Data from the Safety Management Information System for Ash level crossing shows that there were 28 incidents at the crossing between 1 January 2014 and 21 January 2019, with a further six near misses reported since then to the end of 2020. Other unrecorded incidents are also reported by the station staff and signalling team.

Proactively working to remove the danger of the crossing by providing a safer new bridge is far better than the alternative in my view.

The application can be read here.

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test 2 Responses to Letter: I Am Working to Remove the Danger of the Existing Level Crossing at Ash

  1. Jim Allen Reply

    January 6, 2021 at 5:48 pm

    With the shortage of sewer capacity in Ash recently made known I think more time should be spent “in the sewers” to ensure that with the increase in housing in the area, there is real capacity to cope housing numbers decided under the leadership of Sout Ash and Tongham’s local councillor returned in 2019 by local voters.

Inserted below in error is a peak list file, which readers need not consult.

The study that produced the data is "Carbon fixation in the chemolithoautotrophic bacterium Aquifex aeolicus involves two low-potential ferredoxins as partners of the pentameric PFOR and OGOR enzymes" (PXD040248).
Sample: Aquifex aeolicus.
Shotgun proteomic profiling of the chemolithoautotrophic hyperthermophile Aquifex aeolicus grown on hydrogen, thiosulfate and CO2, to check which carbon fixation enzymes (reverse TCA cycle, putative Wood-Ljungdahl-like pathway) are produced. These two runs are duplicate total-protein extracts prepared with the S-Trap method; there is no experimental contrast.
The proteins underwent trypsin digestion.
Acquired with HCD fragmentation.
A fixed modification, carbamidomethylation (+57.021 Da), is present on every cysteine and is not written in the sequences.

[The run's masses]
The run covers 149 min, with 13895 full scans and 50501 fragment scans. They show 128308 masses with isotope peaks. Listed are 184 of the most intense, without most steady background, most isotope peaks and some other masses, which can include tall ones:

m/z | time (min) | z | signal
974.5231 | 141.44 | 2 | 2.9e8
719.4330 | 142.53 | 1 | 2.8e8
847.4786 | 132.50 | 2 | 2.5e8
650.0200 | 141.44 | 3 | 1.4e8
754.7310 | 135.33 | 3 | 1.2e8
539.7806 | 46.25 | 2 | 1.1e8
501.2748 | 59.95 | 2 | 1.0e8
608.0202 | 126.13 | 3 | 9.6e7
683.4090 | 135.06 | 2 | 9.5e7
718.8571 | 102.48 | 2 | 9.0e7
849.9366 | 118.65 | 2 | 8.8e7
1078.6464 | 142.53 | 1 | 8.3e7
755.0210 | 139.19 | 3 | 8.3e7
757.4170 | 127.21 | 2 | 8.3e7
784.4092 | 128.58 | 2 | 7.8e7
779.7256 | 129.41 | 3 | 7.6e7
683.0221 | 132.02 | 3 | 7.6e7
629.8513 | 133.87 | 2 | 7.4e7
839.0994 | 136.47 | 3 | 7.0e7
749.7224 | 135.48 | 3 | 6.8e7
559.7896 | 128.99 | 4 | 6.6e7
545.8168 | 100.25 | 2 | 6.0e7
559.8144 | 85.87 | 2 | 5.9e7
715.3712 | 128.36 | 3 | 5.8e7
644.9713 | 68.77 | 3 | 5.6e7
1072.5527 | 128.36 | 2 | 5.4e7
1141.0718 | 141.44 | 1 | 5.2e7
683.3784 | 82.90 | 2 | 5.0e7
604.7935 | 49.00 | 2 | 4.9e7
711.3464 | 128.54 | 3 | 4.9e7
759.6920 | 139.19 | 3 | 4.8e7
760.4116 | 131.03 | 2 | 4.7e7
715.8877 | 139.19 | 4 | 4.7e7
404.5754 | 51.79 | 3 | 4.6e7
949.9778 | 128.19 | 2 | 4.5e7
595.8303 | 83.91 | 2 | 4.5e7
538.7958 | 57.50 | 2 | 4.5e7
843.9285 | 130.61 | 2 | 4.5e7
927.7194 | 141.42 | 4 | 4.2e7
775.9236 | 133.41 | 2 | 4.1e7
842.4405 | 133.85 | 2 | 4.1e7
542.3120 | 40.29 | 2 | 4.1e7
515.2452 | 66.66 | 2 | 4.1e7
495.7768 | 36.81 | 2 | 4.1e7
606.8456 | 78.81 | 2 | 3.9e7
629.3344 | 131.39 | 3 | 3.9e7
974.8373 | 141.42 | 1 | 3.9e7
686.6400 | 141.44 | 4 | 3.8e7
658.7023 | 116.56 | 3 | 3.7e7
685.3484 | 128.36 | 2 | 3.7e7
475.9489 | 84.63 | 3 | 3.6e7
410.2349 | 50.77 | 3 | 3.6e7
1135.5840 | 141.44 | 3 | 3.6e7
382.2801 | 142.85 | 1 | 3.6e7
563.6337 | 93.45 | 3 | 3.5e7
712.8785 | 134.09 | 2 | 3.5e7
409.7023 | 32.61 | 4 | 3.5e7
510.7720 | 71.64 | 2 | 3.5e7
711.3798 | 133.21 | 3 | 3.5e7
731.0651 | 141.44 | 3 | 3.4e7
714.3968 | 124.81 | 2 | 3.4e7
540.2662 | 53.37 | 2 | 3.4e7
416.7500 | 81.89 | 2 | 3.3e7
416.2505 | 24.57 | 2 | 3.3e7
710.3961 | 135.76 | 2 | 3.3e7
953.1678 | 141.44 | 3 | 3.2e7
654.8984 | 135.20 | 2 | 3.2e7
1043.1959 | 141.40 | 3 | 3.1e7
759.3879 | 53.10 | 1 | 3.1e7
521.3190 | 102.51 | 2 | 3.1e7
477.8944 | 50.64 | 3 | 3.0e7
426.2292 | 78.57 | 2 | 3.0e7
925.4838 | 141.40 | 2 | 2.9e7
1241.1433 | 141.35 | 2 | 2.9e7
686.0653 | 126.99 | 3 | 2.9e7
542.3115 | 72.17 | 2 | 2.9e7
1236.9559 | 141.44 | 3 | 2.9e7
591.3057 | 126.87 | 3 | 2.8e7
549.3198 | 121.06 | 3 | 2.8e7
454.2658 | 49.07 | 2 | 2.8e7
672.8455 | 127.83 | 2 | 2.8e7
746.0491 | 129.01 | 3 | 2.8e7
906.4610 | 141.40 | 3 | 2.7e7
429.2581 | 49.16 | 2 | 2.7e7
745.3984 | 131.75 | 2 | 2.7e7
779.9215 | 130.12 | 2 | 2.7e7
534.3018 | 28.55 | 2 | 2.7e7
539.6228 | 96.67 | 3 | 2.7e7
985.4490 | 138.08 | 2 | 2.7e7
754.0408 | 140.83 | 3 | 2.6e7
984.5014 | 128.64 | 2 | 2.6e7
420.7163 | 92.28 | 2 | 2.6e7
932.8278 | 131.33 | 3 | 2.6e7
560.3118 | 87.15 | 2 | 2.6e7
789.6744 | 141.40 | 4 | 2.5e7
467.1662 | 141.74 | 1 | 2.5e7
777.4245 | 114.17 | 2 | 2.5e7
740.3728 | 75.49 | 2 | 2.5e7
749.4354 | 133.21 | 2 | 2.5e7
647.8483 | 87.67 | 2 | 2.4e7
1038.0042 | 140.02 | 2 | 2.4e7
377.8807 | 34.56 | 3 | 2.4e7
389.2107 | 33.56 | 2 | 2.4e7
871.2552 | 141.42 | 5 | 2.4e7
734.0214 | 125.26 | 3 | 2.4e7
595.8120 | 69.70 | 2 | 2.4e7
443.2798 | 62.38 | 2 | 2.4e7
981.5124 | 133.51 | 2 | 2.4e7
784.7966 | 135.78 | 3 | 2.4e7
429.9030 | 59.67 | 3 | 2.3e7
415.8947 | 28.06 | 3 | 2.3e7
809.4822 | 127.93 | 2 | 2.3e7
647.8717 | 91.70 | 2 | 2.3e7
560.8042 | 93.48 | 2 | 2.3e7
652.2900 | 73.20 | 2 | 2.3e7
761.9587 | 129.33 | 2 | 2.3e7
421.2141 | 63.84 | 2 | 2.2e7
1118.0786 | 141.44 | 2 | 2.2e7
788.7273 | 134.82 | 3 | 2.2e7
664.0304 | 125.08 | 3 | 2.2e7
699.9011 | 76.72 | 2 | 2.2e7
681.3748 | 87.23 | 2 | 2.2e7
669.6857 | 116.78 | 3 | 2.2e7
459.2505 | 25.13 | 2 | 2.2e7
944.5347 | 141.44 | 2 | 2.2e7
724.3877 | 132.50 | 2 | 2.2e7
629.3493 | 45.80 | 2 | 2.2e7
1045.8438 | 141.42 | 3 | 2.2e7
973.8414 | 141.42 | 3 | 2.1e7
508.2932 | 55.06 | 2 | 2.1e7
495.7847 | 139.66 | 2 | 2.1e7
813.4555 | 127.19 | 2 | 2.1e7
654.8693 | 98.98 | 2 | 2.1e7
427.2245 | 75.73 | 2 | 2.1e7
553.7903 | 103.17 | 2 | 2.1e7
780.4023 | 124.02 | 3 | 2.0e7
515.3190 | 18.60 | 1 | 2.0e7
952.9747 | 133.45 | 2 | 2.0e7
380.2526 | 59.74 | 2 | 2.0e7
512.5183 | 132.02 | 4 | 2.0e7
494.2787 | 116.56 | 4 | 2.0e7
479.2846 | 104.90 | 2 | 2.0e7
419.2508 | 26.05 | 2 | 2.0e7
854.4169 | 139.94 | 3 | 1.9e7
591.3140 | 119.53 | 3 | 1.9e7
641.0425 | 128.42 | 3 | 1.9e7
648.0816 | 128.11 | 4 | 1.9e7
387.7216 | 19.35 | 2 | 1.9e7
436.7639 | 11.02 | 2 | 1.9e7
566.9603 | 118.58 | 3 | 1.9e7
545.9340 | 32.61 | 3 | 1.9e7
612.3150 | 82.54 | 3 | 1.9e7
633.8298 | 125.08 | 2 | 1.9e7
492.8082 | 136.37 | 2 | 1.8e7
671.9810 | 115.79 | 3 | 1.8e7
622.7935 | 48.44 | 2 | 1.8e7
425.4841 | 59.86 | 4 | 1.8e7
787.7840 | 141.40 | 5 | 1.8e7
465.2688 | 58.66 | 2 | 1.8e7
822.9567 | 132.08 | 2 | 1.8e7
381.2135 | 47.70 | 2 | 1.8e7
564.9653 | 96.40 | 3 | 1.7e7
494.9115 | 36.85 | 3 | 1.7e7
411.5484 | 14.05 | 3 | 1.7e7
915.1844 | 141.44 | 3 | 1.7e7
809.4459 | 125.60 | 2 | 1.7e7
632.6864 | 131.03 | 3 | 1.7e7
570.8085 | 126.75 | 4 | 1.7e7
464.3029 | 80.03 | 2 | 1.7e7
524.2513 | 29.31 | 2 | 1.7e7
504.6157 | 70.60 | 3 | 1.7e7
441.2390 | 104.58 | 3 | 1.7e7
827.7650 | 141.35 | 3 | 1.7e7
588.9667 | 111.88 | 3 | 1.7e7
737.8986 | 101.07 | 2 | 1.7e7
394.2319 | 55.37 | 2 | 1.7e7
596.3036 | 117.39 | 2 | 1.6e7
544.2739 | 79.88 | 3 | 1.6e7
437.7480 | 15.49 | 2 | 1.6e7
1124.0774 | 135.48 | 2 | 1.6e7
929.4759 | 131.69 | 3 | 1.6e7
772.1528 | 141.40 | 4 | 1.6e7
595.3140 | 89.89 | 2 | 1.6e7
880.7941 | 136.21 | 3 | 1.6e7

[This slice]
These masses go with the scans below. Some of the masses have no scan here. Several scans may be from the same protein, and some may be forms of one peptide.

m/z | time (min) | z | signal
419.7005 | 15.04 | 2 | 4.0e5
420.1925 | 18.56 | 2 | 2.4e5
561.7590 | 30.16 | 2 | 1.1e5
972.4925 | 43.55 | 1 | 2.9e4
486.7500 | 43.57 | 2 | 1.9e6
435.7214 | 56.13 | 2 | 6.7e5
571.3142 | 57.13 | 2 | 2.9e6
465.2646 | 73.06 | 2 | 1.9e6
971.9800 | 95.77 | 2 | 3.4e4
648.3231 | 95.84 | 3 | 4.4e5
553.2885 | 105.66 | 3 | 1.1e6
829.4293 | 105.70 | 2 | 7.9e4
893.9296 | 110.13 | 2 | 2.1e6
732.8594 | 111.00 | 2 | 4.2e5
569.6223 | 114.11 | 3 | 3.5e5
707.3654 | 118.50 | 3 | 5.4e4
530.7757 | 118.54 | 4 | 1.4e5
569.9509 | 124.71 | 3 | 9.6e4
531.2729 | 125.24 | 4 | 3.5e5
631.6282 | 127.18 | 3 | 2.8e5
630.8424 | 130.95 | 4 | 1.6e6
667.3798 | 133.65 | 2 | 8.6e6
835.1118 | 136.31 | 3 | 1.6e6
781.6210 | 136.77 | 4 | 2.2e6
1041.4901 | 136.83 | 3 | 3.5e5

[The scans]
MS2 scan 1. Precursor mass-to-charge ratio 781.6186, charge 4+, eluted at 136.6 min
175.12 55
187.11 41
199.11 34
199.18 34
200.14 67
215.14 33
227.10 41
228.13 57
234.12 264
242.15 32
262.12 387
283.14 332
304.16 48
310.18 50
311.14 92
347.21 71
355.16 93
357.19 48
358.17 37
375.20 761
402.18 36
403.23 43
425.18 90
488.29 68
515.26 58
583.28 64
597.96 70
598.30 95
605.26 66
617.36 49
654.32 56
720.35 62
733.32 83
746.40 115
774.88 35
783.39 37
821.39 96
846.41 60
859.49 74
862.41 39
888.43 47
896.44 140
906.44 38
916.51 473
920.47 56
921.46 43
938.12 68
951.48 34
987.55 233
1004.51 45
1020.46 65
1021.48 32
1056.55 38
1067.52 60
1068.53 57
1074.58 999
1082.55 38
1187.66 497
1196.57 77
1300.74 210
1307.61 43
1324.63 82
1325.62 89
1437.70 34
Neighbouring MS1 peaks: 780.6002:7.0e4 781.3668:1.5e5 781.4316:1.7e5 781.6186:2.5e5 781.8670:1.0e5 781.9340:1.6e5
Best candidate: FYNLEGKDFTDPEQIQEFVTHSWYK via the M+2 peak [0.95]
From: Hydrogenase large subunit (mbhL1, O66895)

As for the bridge versus level-crossing argument, it is still a pain for me when I go to Farnham Maltings on a Wednesday night. So while it’s none of my business, I vote for a bridge, any bridge, long or short flat or hilly just a bridge, so I don’t get held up on the very few times I head past the Dover Arms.

  2. Lisa Wright Reply

    January 7, 2021 at 3:04 pm

    Sounds like Cllr Rigg has already predetermined his support for this application.

    We all know the bridge is being built to increase the number of houses they can dump over Ash and Tongham and probably open up Normandy as a building site too.

    Additionally, why would you spend millions of taxpayer’s money on a new bridge before the world has decided whether we need to continue to commute post Covid?